Similarly, Tvind’s “schools” around the world have elicited many complaints from former students, with allegations ranging from low standards of “training,” to dire living conditions, unreasonable work hours, bullying and even a “cult-like” atmosphere. Some ex-students also claim they were required to beg for money on American or European city streets and were exploited as free labor benefiting TG-owned businesses.

    Most disturbingly, many young TG members and Tvind participants have over the years been raped, injured or killed during ill-advised land and sea excursions. In many of these tragedies, the victims’ families directly blamed senior Tvind officials for knowingly endangering the youths. Tvind has never admitted to any wrongdoing.

    Not nice folks. And donations to Planet Aid and USAgain help to perpetuate all of this harm, if Danish authorities are correct.

    8) The profound irony here is that in defending Planet Aid’s right to “free speech,” the company’s lawyers have unwittingly helped an organization which, according to many defectors, denies that very freedom to its members. In his 2000 affidavit to Danish prosecutors, Steen Thomsen, a TG member from 1977 to 1998, listed his reasons for leaving the group. One was “The total lack of personal freedom. Tvind is a cult, just as much as … the Moonies are a cult. As part of the Teachers Group, you do not have the right of speaking or writing, you do not have any private life, you do not have any private possessions. All your life you dedicate to the Cult.”

    More on Planet Aid in the description box of WTTG’s report, below. Click ‘Show More’ while on that page. Google search:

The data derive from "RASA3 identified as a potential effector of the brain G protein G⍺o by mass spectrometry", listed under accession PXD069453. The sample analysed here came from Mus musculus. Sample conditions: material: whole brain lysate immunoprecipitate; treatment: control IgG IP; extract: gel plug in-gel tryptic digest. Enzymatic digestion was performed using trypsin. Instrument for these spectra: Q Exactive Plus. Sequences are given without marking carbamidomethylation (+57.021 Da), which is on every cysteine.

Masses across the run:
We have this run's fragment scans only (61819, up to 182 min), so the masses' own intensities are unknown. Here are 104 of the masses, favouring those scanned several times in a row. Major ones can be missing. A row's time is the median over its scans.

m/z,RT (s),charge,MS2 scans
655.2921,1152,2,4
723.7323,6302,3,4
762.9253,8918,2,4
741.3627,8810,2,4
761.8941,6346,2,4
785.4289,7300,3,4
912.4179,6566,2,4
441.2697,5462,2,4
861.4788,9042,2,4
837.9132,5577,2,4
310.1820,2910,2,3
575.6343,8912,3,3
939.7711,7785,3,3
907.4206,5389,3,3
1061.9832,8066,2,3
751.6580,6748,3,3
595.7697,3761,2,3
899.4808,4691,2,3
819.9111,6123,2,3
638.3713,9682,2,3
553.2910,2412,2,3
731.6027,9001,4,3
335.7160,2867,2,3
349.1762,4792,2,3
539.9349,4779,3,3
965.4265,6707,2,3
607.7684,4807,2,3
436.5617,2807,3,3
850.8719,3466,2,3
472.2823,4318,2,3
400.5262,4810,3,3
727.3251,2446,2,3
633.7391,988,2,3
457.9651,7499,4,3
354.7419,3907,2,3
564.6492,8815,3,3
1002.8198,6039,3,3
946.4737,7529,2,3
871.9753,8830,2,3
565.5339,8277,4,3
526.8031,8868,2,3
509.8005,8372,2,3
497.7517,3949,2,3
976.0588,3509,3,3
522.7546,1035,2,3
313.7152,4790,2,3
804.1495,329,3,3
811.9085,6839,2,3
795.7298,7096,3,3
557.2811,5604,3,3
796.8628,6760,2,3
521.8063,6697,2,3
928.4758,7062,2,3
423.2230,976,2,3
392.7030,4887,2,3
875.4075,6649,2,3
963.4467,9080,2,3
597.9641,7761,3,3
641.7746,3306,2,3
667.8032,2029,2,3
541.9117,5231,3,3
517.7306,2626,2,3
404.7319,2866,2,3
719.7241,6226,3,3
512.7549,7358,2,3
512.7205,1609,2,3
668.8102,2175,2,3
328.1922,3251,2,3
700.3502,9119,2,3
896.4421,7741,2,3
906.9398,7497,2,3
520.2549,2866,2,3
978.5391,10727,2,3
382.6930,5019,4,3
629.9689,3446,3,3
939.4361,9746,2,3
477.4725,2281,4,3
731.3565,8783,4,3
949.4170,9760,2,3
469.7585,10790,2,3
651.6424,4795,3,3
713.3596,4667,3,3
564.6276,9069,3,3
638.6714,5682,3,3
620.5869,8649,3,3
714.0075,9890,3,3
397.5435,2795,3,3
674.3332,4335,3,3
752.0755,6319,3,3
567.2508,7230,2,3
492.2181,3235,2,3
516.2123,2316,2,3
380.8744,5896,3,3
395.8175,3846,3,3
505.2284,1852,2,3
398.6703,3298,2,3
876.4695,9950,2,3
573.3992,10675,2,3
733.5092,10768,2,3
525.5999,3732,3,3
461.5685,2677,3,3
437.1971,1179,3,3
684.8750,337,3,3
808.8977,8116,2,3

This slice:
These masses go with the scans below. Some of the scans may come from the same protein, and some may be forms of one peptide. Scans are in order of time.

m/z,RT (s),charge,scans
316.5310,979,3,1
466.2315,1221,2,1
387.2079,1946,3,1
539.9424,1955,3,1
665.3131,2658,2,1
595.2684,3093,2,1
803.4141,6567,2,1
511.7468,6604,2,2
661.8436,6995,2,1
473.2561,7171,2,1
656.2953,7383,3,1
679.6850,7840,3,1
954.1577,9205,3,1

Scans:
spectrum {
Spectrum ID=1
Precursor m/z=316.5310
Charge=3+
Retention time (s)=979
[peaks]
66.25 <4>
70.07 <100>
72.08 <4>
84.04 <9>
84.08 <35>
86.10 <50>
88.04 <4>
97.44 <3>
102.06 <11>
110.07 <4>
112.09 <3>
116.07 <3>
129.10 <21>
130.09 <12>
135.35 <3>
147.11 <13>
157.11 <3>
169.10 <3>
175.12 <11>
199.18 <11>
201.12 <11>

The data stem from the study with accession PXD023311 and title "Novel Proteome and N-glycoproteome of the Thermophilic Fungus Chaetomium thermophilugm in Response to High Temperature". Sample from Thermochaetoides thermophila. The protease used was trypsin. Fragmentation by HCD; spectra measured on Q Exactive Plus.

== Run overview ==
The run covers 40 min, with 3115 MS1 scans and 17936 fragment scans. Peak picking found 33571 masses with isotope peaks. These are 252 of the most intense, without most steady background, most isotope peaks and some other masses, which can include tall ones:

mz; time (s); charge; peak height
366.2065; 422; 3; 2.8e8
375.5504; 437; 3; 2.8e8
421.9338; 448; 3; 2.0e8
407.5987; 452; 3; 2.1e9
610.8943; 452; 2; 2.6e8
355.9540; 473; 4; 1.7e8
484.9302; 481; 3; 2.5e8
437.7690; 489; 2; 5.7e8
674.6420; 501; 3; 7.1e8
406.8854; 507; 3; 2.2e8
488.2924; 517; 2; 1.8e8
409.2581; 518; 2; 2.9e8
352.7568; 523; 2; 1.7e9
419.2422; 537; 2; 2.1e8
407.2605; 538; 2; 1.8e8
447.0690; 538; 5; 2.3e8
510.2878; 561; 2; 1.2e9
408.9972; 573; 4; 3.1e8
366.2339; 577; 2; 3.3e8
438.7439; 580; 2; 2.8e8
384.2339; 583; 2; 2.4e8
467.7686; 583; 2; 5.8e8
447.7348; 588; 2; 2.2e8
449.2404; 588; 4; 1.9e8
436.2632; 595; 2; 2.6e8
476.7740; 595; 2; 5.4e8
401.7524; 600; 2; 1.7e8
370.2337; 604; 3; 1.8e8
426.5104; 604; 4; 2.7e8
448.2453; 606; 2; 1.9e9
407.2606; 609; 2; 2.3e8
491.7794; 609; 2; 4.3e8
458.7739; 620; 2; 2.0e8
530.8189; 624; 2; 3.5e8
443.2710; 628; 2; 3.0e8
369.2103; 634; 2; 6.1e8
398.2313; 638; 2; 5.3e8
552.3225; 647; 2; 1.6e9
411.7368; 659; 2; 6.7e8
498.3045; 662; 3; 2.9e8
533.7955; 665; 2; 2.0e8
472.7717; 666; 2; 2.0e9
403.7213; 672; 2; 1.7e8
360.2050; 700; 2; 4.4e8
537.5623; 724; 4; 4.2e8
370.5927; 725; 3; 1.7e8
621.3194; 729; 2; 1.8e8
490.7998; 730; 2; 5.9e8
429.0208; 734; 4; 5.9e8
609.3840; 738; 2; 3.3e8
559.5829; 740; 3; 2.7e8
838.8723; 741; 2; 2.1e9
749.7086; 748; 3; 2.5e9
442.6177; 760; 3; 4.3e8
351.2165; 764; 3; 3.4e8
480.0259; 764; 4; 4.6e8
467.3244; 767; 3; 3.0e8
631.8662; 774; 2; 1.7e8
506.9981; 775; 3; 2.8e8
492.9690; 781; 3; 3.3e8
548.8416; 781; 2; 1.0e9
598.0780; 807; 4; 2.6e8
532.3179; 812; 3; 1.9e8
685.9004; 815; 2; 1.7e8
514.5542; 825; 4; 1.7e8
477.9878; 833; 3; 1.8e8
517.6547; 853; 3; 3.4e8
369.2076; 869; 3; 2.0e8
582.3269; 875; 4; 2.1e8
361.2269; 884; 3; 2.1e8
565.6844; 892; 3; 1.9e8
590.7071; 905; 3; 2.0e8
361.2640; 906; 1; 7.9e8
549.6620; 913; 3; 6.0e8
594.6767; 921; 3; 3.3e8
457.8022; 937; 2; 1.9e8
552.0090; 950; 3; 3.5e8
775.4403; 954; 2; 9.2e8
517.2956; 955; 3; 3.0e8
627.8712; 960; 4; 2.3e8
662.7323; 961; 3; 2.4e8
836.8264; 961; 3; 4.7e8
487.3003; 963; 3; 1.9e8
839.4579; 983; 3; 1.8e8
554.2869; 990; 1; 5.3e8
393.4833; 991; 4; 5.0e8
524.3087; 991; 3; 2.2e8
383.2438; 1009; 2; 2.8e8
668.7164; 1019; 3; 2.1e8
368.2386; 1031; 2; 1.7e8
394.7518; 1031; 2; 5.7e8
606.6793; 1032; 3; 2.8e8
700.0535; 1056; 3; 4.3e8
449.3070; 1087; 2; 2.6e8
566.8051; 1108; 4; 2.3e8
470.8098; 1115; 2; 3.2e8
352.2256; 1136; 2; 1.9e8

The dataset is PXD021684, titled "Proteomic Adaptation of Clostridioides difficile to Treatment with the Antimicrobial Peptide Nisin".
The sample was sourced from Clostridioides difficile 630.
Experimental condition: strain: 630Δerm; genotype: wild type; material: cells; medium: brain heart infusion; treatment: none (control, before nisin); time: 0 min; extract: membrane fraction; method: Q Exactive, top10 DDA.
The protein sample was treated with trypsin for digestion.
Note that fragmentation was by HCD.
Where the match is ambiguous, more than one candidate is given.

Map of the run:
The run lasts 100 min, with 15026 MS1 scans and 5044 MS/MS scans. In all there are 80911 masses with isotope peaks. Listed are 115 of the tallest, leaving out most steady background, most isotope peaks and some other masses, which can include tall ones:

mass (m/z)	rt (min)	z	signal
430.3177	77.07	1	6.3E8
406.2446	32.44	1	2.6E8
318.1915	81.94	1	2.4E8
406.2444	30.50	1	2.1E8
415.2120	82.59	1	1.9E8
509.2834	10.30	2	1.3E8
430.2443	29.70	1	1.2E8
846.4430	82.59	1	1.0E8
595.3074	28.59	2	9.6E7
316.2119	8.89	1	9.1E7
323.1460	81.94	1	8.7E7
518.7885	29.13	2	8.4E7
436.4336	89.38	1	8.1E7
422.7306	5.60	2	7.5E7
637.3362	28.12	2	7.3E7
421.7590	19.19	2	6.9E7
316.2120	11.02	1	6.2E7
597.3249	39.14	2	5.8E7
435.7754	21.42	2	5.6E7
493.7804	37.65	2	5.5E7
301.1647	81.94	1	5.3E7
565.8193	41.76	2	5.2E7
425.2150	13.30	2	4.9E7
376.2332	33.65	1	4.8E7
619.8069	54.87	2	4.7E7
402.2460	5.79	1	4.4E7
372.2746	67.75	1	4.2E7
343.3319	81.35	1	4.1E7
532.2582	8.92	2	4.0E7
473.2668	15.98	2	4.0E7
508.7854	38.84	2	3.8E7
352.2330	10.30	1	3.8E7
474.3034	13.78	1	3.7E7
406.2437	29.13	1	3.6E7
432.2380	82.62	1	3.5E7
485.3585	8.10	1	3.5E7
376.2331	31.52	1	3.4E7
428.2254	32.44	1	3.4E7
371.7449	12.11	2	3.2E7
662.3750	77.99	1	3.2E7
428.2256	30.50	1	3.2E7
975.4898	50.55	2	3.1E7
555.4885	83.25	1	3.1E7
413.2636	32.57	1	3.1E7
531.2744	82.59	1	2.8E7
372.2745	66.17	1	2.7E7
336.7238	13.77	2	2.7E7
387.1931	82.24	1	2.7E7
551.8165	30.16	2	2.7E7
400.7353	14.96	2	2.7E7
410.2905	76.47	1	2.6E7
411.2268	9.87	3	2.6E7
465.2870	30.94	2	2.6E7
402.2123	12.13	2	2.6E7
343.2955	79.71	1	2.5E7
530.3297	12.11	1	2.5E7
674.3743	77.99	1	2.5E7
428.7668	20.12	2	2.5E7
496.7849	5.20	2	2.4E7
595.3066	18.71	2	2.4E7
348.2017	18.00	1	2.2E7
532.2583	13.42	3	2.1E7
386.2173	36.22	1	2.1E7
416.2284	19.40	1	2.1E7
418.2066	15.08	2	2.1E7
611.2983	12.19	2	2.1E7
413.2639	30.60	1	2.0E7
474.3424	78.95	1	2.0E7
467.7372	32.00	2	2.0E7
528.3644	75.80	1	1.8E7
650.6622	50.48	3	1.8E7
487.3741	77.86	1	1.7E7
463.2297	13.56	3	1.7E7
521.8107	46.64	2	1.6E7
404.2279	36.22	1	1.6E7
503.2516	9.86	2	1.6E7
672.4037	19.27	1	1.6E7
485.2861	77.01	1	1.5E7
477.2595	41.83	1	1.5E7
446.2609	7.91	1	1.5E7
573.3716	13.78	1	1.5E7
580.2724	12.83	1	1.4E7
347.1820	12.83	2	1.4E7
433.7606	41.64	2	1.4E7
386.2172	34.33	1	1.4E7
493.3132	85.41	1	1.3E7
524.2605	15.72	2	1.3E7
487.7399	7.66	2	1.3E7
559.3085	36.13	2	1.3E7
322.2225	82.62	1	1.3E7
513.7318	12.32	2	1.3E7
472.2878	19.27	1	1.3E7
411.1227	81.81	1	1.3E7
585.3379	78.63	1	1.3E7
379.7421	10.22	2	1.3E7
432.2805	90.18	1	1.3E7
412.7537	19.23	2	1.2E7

“Kindness into Cash” – exposé of used clothes company Planet Aid – pt. 1

    Also Google search:

    Planet Aid’s “Recycling” Program, Debunked! – CharityWatch

    Google search these reports on USAgain:

    Millions In Clothing Donations Diverted From Charity kirotv

    Local Mayor Wants Red Bins Out Usagain in Seattle YouTube

    Thanks for the chance to express my opinions. Research before you donate.

  2. I agree those bins are an eye-sore for the city. I really don’t understand how this became a 1st Amendment issue this HAS NOTHING TO DO WITH FREE SPEECH. I would hope Alhambra would join with other cities in appealing this decision (1st Amendment) – I feel this is stretching Free Speech too much.But if unwilling or unable to appeal the court decision – definitively YES for permits, requiring owners to (1) put up a bond (like a rental agreement), (2) make the owner liable for maintain the site clean (without use of city funds), and (2) with the permit, if the owners fail to comply, they lose their bond and city has a right to remove them. Also, the city /trash collection company need to expand/communicate their “bulk items” special pick-ups which I have used at times; perhaps many people are not aware of this service.As a condition of acquiring a permit, owners of the bins need to put on their bins , what items THEY DO NOT ACCEPT IN ENGLISH/MANDARIN/SPANISH…as part of dong business in the city.